Monday, January 31, 2005
The Sixth Circuit held last week in U.S. v. Jenkins, No. 03-3989, that a warrant was not invalid despite the fact that officers obtained it by supplying the magistrate with information obtained through a prior search that violated the Fourth Amendment. The Court began by discussing Murray v. United States, 487 U.S. 533, 541 (1988) as follows:
"According to Murray, a subsequent search pursuant to a warrant would not be an independent source of evidence unearthed by a previous search if the information obtained during the first search was "presented to the Magistrate and affected his decision to issue the warrant." Id. at 542. In Murray, the police illegally searched a warehouse but then prepared a warrantbased only on their observations before the illegal search. Id. at 535-36. The Court remanded the case for determination of whether the warrant for the second search resulted from information independent of the illegal search. Id. at 543-44. A strict application of Murray 's test of whether information from the first search affected the magistrate's decision, without consideration of other authorities and the underpinnings of the Murray reasoning, might well suggest that the district court's suppression of the cocaine was correct. After all, the information from Riolo's unlawful inspection of the bags in Room 127 (as well as from the confidential informant) was presented to the judge at the time the affidavit was presented, and while it is impossible to know whether the oral information "affected" the judge's decision in some way, one would think it likely. Agent Kahler himself testified that he felt that the information the officers told Judge Corrigan affected his decision."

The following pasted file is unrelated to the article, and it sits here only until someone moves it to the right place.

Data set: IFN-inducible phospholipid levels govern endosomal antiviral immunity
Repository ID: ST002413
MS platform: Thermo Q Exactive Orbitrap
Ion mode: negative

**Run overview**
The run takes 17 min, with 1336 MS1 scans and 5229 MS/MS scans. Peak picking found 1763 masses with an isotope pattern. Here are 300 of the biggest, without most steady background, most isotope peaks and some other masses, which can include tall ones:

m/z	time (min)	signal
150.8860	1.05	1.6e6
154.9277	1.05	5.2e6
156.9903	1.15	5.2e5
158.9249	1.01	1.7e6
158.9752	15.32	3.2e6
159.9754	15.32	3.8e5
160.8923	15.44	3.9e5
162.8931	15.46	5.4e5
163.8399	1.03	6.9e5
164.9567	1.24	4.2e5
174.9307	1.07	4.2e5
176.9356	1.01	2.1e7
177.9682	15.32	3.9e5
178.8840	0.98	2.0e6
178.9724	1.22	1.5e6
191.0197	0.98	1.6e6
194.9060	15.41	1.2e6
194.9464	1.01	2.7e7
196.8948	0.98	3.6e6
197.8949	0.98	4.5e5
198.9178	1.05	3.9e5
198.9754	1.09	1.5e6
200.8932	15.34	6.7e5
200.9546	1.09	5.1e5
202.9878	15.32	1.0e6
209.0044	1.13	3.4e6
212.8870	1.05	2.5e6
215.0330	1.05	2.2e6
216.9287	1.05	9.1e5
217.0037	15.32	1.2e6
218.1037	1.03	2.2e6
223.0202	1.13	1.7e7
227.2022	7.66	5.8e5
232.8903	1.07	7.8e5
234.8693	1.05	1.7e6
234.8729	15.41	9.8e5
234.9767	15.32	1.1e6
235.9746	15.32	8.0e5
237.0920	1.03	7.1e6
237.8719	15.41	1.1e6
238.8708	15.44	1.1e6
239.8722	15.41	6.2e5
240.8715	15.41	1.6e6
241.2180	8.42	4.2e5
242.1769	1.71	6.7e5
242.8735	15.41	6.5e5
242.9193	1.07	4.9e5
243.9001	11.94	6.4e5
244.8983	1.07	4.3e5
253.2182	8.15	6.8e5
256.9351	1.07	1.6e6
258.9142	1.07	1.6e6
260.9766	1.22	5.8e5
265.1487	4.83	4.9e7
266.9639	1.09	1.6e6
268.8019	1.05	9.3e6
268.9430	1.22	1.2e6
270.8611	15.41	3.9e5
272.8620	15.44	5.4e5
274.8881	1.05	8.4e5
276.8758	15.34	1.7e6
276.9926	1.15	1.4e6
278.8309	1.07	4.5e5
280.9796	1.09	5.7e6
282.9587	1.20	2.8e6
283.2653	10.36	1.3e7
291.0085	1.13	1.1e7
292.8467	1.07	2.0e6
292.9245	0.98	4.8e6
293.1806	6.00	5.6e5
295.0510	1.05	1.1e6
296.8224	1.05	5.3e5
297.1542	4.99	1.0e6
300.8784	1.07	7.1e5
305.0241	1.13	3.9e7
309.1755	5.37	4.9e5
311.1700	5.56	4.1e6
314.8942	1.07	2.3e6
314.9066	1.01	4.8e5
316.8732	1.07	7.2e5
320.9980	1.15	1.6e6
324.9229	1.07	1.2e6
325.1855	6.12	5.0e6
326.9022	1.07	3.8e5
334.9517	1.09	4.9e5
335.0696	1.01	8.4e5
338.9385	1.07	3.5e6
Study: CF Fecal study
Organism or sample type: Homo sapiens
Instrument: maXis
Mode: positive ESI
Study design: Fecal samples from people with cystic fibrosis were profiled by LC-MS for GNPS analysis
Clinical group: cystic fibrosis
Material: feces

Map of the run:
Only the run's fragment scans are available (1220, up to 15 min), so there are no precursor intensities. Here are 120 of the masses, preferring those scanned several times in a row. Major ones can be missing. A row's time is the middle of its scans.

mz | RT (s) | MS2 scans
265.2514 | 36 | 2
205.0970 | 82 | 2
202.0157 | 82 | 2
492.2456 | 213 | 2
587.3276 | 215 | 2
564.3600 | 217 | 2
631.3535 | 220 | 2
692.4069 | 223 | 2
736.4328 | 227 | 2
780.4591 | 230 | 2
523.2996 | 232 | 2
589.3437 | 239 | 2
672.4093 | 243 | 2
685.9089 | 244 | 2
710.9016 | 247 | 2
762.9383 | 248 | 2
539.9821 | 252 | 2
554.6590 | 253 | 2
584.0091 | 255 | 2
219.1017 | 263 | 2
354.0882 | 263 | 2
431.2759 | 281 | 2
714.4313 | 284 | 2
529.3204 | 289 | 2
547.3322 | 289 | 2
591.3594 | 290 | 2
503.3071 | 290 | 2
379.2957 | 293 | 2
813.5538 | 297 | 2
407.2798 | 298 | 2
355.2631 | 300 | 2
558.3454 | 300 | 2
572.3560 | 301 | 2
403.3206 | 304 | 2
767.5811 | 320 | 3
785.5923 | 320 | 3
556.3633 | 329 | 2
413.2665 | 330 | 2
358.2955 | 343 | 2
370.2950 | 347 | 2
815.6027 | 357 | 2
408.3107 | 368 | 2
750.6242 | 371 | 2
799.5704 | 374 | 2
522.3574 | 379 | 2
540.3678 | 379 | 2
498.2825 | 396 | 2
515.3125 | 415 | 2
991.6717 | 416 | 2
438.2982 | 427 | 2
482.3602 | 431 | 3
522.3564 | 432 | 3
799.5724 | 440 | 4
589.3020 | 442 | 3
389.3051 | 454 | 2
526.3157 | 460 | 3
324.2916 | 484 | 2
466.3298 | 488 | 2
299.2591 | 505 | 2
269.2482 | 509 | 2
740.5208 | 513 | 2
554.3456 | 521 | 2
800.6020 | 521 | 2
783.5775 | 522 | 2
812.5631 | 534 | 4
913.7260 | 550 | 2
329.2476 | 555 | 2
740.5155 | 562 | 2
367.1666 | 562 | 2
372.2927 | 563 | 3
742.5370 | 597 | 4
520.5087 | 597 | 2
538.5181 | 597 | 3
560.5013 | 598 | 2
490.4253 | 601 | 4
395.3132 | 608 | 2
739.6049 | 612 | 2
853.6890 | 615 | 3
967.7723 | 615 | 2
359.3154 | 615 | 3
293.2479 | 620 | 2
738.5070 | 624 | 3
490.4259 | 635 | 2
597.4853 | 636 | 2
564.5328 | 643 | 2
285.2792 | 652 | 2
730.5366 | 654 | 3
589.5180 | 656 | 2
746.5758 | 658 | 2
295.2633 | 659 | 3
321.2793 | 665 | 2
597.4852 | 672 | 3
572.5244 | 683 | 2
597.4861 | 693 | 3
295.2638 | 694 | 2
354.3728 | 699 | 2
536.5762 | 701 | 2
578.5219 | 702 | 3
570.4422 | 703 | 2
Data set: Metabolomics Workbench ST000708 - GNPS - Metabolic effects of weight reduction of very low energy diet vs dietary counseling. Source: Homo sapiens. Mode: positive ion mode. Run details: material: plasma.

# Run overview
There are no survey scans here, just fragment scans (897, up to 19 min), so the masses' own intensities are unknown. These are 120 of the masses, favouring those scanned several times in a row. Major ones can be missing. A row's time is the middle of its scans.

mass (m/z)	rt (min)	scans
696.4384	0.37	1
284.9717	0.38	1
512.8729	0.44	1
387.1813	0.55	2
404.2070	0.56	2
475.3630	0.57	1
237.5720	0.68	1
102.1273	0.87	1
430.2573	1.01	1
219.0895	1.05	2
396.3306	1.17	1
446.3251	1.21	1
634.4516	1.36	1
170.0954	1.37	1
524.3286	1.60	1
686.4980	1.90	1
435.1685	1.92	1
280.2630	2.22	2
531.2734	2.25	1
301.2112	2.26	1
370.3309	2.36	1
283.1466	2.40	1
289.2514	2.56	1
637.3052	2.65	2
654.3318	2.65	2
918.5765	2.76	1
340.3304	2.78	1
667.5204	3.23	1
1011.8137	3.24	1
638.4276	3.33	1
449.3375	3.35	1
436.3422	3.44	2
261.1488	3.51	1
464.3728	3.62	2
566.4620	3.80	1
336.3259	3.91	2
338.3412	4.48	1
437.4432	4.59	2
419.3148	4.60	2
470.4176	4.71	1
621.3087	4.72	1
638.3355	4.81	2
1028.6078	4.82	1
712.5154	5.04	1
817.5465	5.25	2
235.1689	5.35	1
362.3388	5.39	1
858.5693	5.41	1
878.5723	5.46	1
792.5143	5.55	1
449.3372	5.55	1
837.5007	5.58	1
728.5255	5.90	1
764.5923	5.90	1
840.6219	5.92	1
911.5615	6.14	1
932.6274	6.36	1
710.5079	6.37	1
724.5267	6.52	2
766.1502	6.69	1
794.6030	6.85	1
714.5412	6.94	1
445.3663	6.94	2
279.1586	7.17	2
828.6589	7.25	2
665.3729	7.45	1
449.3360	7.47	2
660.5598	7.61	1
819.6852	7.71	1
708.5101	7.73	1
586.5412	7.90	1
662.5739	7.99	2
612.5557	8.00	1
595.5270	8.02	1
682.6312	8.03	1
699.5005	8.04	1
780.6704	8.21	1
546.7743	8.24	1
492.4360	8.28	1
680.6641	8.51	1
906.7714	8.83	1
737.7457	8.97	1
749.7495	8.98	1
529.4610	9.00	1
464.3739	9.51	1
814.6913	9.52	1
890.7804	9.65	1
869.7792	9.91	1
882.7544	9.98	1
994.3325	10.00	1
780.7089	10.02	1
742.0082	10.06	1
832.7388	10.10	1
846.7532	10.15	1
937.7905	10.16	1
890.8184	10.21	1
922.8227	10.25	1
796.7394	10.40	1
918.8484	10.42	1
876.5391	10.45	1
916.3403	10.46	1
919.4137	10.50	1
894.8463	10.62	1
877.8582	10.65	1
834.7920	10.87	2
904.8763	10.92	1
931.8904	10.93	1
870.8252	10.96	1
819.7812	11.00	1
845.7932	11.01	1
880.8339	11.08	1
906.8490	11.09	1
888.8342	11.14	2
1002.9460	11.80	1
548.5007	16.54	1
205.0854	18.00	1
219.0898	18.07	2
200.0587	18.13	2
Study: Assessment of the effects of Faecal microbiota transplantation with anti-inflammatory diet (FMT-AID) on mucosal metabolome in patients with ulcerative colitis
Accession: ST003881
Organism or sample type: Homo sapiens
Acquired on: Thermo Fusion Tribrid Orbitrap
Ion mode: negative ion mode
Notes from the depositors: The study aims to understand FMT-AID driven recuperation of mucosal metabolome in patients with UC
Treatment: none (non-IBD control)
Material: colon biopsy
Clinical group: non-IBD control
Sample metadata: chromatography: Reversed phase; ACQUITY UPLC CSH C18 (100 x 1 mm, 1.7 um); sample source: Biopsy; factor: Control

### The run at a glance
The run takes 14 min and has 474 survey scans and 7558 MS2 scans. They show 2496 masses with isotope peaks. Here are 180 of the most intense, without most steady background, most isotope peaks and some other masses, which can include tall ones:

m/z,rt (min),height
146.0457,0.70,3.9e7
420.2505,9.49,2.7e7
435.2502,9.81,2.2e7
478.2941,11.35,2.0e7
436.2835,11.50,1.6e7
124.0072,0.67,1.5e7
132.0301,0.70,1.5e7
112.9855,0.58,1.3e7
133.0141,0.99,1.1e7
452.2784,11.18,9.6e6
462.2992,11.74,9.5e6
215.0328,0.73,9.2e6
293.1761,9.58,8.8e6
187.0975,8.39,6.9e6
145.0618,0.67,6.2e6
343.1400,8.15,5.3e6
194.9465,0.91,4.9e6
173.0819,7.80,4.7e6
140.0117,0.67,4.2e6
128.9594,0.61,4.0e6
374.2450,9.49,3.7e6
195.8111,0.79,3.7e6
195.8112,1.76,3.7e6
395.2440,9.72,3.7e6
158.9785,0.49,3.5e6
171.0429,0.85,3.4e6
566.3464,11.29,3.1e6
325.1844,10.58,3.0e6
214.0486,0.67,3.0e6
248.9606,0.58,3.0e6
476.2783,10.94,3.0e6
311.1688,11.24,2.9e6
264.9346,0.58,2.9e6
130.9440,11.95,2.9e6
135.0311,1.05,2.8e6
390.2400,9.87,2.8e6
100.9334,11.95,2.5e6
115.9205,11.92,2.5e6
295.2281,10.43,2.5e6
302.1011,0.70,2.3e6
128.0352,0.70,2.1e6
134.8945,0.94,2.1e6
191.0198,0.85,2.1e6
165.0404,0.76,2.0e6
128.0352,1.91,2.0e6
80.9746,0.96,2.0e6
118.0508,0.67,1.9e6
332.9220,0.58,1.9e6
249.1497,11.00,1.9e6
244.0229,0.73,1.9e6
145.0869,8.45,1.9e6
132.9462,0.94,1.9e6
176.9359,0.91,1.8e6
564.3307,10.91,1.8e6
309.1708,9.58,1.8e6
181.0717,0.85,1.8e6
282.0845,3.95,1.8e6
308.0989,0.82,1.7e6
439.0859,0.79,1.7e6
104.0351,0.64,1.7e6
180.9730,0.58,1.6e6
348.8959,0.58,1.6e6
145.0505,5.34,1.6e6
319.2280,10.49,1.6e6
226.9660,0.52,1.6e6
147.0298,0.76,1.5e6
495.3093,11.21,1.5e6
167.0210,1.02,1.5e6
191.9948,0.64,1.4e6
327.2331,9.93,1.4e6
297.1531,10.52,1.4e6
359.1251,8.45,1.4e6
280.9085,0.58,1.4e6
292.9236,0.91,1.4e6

The Sixth Circuit then stated, however, that "for evidence to be inadmissible due to the government's failure to collect it via an independent source, the tainted information presented to the judge must affect the judge's decision in a substantive, meaningful way. Under this interpretation of Murray, the simple fact that an application for a warrant contains information obtained from an illegal search does not by itself signify that the independent source doctrine does not apply. If the application for a warrant contains probable cause apart from the improper information, then the warrant is lawful and the independent source doctrine applies, providing that the officers were not prompted to obtain the warrant by what they observed during the initial entry. Invalidating a search warrant because the magistrate was affected in some minor way by tainted information, when the warrant would have been granted even without the tainted information, would put the police in a worse position than they would have been in had they not presented the tainted information to the magistrate. In addressing an analogous situation, the Supreme Court in Franks v. Delaware, 438 U.S. 154, 171-72, 172 n. 8 (1978), suggested that false or reckless statements in a warrant should be set aside and that the warrant should then be examined to determine "if what is left is sufficient to sustain probable cause." Since "[k]nowingly including a false statement in a warrant affidavit seems the functional equivalent of (if not an even more serious transgression than) including in the affidavit knowledge of facts illegally obtained," see Veillette, then it makes sense to deal with cases such as the present one in the same fashion utilized by the Supreme Court in Franks." [Mark Godsey]